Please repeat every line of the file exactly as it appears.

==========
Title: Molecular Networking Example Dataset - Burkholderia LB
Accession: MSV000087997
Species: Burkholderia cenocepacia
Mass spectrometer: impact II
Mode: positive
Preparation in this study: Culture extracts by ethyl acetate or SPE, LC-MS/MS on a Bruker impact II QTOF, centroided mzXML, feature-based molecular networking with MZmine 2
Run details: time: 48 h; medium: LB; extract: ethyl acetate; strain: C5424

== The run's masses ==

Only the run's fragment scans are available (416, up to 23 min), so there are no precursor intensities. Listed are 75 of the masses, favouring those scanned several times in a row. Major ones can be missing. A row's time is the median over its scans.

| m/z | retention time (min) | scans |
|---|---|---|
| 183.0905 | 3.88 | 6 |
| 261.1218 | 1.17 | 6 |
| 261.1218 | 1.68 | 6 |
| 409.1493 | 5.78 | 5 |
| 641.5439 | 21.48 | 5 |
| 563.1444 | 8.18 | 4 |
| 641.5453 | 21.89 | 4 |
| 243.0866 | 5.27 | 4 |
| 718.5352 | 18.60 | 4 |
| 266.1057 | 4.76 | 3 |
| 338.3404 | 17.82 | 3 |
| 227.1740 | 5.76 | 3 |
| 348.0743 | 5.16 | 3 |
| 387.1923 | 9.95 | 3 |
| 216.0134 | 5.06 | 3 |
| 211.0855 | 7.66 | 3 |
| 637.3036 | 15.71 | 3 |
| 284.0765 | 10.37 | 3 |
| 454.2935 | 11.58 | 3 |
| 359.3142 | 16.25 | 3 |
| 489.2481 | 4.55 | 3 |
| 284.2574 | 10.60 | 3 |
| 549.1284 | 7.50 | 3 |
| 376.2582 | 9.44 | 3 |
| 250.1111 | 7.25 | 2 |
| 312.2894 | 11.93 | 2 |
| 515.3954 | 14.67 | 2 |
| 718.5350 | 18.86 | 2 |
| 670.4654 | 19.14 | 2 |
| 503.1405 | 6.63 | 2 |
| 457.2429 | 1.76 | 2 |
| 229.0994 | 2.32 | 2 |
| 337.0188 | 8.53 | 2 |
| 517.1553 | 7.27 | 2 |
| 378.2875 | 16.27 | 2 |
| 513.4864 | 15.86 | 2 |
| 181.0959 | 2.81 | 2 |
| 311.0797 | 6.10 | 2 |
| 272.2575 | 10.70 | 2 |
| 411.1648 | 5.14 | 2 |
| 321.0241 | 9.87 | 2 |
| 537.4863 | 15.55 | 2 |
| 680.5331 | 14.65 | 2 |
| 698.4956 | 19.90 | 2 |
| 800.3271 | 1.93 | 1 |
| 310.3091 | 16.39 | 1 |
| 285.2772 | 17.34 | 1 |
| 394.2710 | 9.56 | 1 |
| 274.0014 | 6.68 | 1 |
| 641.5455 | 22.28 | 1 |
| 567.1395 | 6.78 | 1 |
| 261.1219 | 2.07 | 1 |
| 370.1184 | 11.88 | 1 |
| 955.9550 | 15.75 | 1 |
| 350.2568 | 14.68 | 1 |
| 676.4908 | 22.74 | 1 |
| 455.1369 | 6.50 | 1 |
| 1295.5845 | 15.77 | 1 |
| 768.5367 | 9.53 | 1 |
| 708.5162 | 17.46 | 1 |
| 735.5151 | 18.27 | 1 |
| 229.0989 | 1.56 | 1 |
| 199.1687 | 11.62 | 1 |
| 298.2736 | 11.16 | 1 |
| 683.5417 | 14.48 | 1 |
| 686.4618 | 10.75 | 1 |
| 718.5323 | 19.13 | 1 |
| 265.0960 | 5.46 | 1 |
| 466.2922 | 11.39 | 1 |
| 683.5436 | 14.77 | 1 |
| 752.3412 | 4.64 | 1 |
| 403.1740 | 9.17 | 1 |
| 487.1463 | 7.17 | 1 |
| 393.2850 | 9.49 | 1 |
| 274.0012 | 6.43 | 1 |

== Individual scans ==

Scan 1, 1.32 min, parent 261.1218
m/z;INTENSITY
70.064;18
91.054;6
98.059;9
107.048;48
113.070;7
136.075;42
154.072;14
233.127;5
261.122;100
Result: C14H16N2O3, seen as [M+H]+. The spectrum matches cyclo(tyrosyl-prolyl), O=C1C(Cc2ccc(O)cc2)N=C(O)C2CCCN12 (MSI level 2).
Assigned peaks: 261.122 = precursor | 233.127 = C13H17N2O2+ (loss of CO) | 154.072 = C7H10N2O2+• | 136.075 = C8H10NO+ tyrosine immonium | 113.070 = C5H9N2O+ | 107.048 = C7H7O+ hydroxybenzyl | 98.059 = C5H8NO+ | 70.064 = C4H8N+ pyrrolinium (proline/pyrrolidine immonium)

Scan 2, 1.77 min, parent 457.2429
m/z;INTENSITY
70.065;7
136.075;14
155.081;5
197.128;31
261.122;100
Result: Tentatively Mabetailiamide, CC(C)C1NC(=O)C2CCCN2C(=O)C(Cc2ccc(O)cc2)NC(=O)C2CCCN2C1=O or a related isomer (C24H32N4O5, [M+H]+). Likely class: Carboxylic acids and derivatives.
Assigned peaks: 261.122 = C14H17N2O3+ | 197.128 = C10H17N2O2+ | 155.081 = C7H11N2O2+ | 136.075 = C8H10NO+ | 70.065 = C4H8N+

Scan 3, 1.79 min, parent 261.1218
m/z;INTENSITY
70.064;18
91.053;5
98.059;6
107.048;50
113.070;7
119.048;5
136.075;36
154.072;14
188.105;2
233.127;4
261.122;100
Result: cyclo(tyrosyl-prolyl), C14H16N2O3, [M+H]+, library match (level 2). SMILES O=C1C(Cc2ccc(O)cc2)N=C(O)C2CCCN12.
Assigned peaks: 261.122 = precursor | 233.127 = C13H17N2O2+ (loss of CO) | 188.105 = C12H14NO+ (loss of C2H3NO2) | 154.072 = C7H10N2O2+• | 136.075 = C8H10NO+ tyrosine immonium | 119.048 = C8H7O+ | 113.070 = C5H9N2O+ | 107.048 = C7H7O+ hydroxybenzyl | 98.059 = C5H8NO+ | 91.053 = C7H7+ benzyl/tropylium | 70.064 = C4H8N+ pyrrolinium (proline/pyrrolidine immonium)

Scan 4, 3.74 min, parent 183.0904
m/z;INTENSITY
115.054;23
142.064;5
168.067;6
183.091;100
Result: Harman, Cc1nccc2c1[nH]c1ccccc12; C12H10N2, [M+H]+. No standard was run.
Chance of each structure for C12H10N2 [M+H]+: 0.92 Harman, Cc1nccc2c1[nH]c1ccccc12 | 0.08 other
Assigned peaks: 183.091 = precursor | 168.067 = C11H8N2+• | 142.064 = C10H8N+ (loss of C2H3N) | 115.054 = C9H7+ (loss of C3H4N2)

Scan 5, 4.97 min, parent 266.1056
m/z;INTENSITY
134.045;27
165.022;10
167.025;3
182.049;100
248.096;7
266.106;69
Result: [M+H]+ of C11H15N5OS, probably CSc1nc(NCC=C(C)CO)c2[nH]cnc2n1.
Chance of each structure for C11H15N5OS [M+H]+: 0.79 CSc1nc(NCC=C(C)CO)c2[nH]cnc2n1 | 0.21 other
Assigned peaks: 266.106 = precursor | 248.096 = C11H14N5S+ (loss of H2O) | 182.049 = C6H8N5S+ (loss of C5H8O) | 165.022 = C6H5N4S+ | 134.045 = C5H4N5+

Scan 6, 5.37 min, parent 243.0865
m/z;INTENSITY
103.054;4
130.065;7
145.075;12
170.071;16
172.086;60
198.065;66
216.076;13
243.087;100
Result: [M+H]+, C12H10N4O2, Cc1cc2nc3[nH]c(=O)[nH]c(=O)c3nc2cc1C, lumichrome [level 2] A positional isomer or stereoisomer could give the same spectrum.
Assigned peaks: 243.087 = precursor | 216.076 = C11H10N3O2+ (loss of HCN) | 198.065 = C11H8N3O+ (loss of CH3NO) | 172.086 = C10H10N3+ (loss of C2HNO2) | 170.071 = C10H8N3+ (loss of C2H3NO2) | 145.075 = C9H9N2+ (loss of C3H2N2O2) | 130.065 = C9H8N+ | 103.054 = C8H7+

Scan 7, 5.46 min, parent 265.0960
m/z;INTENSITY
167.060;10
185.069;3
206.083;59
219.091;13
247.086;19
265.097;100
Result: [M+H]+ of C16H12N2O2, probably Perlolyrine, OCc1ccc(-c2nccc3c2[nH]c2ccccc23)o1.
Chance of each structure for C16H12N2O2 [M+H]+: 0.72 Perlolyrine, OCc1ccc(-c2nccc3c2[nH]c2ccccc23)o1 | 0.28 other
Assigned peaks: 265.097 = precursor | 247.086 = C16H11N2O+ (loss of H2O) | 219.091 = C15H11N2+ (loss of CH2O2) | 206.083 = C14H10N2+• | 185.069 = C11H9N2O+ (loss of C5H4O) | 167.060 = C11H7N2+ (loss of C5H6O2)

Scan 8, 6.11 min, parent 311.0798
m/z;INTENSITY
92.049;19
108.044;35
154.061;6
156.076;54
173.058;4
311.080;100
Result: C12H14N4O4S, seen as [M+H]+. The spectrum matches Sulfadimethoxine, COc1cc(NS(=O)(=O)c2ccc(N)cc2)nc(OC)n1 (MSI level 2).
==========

Title: Molecular Networking Example Dataset - Burkholderia LB
Accession: MSV000087997
Species: Burkholderia cenocepacia
Mass spectrometer: impact II
Mode: positive
Preparation in this study: Culture extracts by ethyl acetate or SPE, LC-MS/MS on a Bruker impact II QTOF, centroided mzXML, feature-based molecular networking with MZmine 2
Run details: time: 48 h; medium: LB; extract: ethyl acetate; strain: C5424

== The run's masses ==

Only the run's fragment scans are available (416, up to 23 min), so there are no precursor intensities. Listed are 75 of the masses, favouring those scanned several times in a row. Major ones can be missing. A row's time is the median over its scans.

| m/z | retention time (min) | scans |
|---|---|---|
| 183.0905 | 3.88 | 6 |
| 261.1218 | 1.17 | 6 |
| 261.1218 | 1.68 | 6 |
| 409.1493 | 5.78 | 5 |
| 641.5439 | 21.48 | 5 |
| 563.1444 | 8.18 | 4 |
| 641.5453 | 21.89 | 4 |
| 243.0866 | 5.27 | 4 |
| 718.5352 | 18.60 | 4 |
| 266.1057 | 4.76 | 3 |
| 338.3404 | 17.82 | 3 |
| 227.1740 | 5.76 | 3 |
| 348.0743 | 5.16 | 3 |
| 387.1923 | 9.95 | 3 |
| 216.0134 | 5.06 | 3 |
| 211.0855 | 7.66 | 3 |
| 637.3036 | 15.71 | 3 |
| 284.0765 | 10.37 | 3 |
| 454.2935 | 11.58 | 3 |
| 359.3142 | 16.25 | 3 |
| 489.2481 | 4.55 | 3 |
| 284.2574 | 10.60 | 3 |
| 549.1284 | 7.50 | 3 |
| 376.2582 | 9.44 | 3 |
| 250.1111 | 7.25 | 2 |
| 312.2894 | 11.93 | 2 |
| 515.3954 | 14.67 | 2 |
| 718.5350 | 18.86 | 2 |
| 670.4654 | 19.14 | 2 |
| 503.1405 | 6.63 | 2 |
| 457.2429 | 1.76 | 2 |
| 229.0994 | 2.32 | 2 |
| 337.0188 | 8.53 | 2 |
| 517.1553 | 7.27 | 2 |
| 378.2875 | 16.27 | 2 |
| 513.4864 | 15.86 | 2 |
| 181.0959 | 2.81 | 2 |
| 311.0797 | 6.10 | 2 |
| 272.2575 | 10.70 | 2 |
| 411.1648 | 5.14 | 2 |
| 321.0241 | 9.87 | 2 |
| 537.4863 | 15.55 | 2 |
| 680.5331 | 14.65 | 2 |
| 698.4956 | 19.90 | 2 |
| 800.3271 | 1.93 | 1 |
| 310.3091 | 16.39 | 1 |
| 285.2772 | 17.34 | 1 |
| 394.2710 | 9.56 | 1 |
| 274.0014 | 6.68 | 1 |
| 641.5455 | 22.28 | 1 |
| 567.1395 | 6.78 | 1 |
| 261.1219 | 2.07 | 1 |
| 370.1184 | 11.88 | 1 |
| 955.9550 | 15.75 | 1 |
| 350.2568 | 14.68 | 1 |
| 676.4908 | 22.74 | 1 |
| 455.1369 | 6.50 | 1 |
| 1295.5845 | 15.77 | 1 |
| 768.5367 | 9.53 | 1 |
| 708.5162 | 17.46 | 1 |
| 735.5151 | 18.27 | 1 |
| 229.0989 | 1.56 | 1 |
| 199.1687 | 11.62 | 1 |
| 298.2736 | 11.16 | 1 |
| 683.5417 | 14.48 | 1 |
| 686.4618 | 10.75 | 1 |
| 718.5323 | 19.13 | 1 |
| 265.0960 | 5.46 | 1 |
| 466.2922 | 11.39 | 1 |
| 683.5436 | 14.77 | 1 |
| 752.3412 | 4.64 | 1 |
| 403.1740 | 9.17 | 1 |
| 487.1463 | 7.17 | 1 |
| 393.2850 | 9.49 | 1 |
| 274.0012 | 6.43 | 1 |

== Individual scans ==

Scan 1, 1.32 min, parent 261.1218
m/z;INTENSITY
70.064;18
91.054;6
98.059;9
107.048;48
113.070;7
136.075;42
154.072;14
233.127;5
261.122;100
Result: C14H16N2O3, seen as [M+H]+. The spectrum matches cyclo(tyrosyl-prolyl), O=C1C(Cc2ccc(O)cc2)N=C(O)C2CCCN12 (MSI level 2).
Assigned peaks: 261.122 = precursor | 233.127 = C13H17N2O2+ (loss of CO) | 154.072 = C7H10N2O2+• | 136.075 = C8H10NO+ tyrosine immonium | 113.070 = C5H9N2O+ | 107.048 = C7H7O+ hydroxybenzyl | 98.059 = C5H8NO+ | 70.064 = C4H8N+ pyrrolinium (proline/pyrrolidine immonium)

Scan 2, 1.77 min, parent 457.2429
m/z;INTENSITY
70.065;7
136.075;14
155.081;5
197.128;31
261.122;100
Result: Tentatively Mabetailiamide, CC(C)C1NC(=O)C2CCCN2C(=O)C(Cc2ccc(O)cc2)NC(=O)C2CCCN2C1=O or a related isomer (C24H32N4O5, [M+H]+). Likely class: Carboxylic acids and derivatives.
Assigned peaks: 261.122 = C14H17N2O3+ | 197.128 = C10H17N2O2+ | 155.081 = C7H11N2O2+ | 136.075 = C8H10NO+ | 70.065 = C4H8N+

Scan 3, 1.79 min, parent 261.1218
m/z;INTENSITY
70.064;18
91.053;5
98.059;6
107.048;50
113.070;7
119.048;5
136.075;36
154.072;14
188.105;2
233.127;4
261.122;100
Result: cyclo(tyrosyl-prolyl), C14H16N2O3, [M+H]+, library match (level 2). SMILES O=C1C(Cc2ccc(O)cc2)N=C(O)C2CCCN12.
Assigned peaks: 261.122 = precursor | 233.127 = C13H17N2O2+ (loss of CO) | 188.105 = C12H14NO+ (loss of C2H3NO2) | 154.072 = C7H10N2O2+• | 136.075 = C8H10NO+ tyrosine immonium | 119.048 = C8H7O+ | 113.070 = C5H9N2O+ | 107.048 = C7H7O+ hydroxybenzyl | 98.059 = C5H8NO+ | 91.053 = C7H7+ benzyl/tropylium | 70.064 = C4H8N+ pyrrolinium (proline/pyrrolidine immonium)

Scan 4, 3.74 min, parent 183.0904
m/z;INTENSITY
115.054;23
142.064;5
168.067;6
183.091;100
Result: Harman, Cc1nccc2c1[nH]c1ccccc12; C12H10N2, [M+H]+. No standard was run.
Chance of each structure for C12H10N2 [M+H]+: 0.92 Harman, Cc1nccc2c1[nH]c1ccccc12 | 0.08 other
Assigned peaks: 183.091 = precursor | 168.067 = C11H8N2+• | 142.064 = C10H8N+ (loss of C2H3N) | 115.054 = C9H7+ (loss of C3H4N2)

Scan 5, 4.97 min, parent 266.1056
m/z;INTENSITY
134.045;27
165.022;10
167.025;3
182.049;100
248.096;7
266.106;69
Result: [M+H]+ of C11H15N5OS, probably CSc1nc(NCC=C(C)CO)c2[nH]cnc2n1.
Chance of each structure for C11H15N5OS [M+H]+: 0.79 CSc1nc(NCC=C(C)CO)c2[nH]cnc2n1 | 0.21 other
Assigned peaks: 266.106 = precursor | 248.096 = C11H14N5S+ (loss of H2O) | 182.049 = C6H8N5S+ (loss of C5H8O) | 165.022 = C6H5N4S+ | 134.045 = C5H4N5+

Scan 6, 5.37 min, parent 243.0865
m/z;INTENSITY
103.054;4
130.065;7
145.075;12
170.071;16
172.086;60
198.065;66
216.076;13
243.087;100
Result: [M+H]+, C12H10N4O2, Cc1cc2nc3[nH]c(=O)[nH]c(=O)c3nc2cc1C, lumichrome [level 2] A positional isomer or stereoisomer could give the same spectrum.
Assigned peaks: 243.087 = precursor | 216.076 = C11H10N3O2+ (loss of HCN) | 198.065 = C11H8N3O+ (loss of CH3NO) | 172.086 = C10H10N3+ (loss of C2HNO2) | 170.071 = C10H8N3+ (loss of C2H3NO2) | 145.075 = C9H9N2+ (loss of C3H2N2O2) | 130.065 = C9H8N+ | 103.054 = C8H7+

Scan 7, 5.46 min, parent 265.0960
m/z;INTENSITY
167.060;10
185.069;3
206.083;59
219.091;13
247.086;19
265.097;100
Result: [M+H]+ of C16H12N2O2, probably Perlolyrine, OCc1ccc(-c2nccc3c2[nH]c2ccccc23)o1.
Chance of each structure for C16H12N2O2 [M+H]+: 0.72 Perlolyrine, OCc1ccc(-c2nccc3c2[nH]c2ccccc23)o1 | 0.28 other
Assigned peaks: 265.097 = precursor | 247.086 = C16H11N2O+ (loss of H2O) | 219.091 = C15H11N2+ (loss of CH2O2) | 206.083 = C14H10N2+• | 185.069 = C11H9N2O+ (loss of C5H4O) | 167.060 = C11H7N2+ (loss of C5H6O2)

Scan 8, 6.11 min, parent 311.0798
m/z;INTENSITY
92.049;19
108.044;35
154.061;6
156.076;54
173.058;4
311.080;100
Result: C12H14N4O4S, seen as [M+H]+. The spectrum matches Sulfadimethoxine, COc1cc(NS(=O)(=O)c2ccc(N)cc2)nc(OC)n1 (MSI level 2).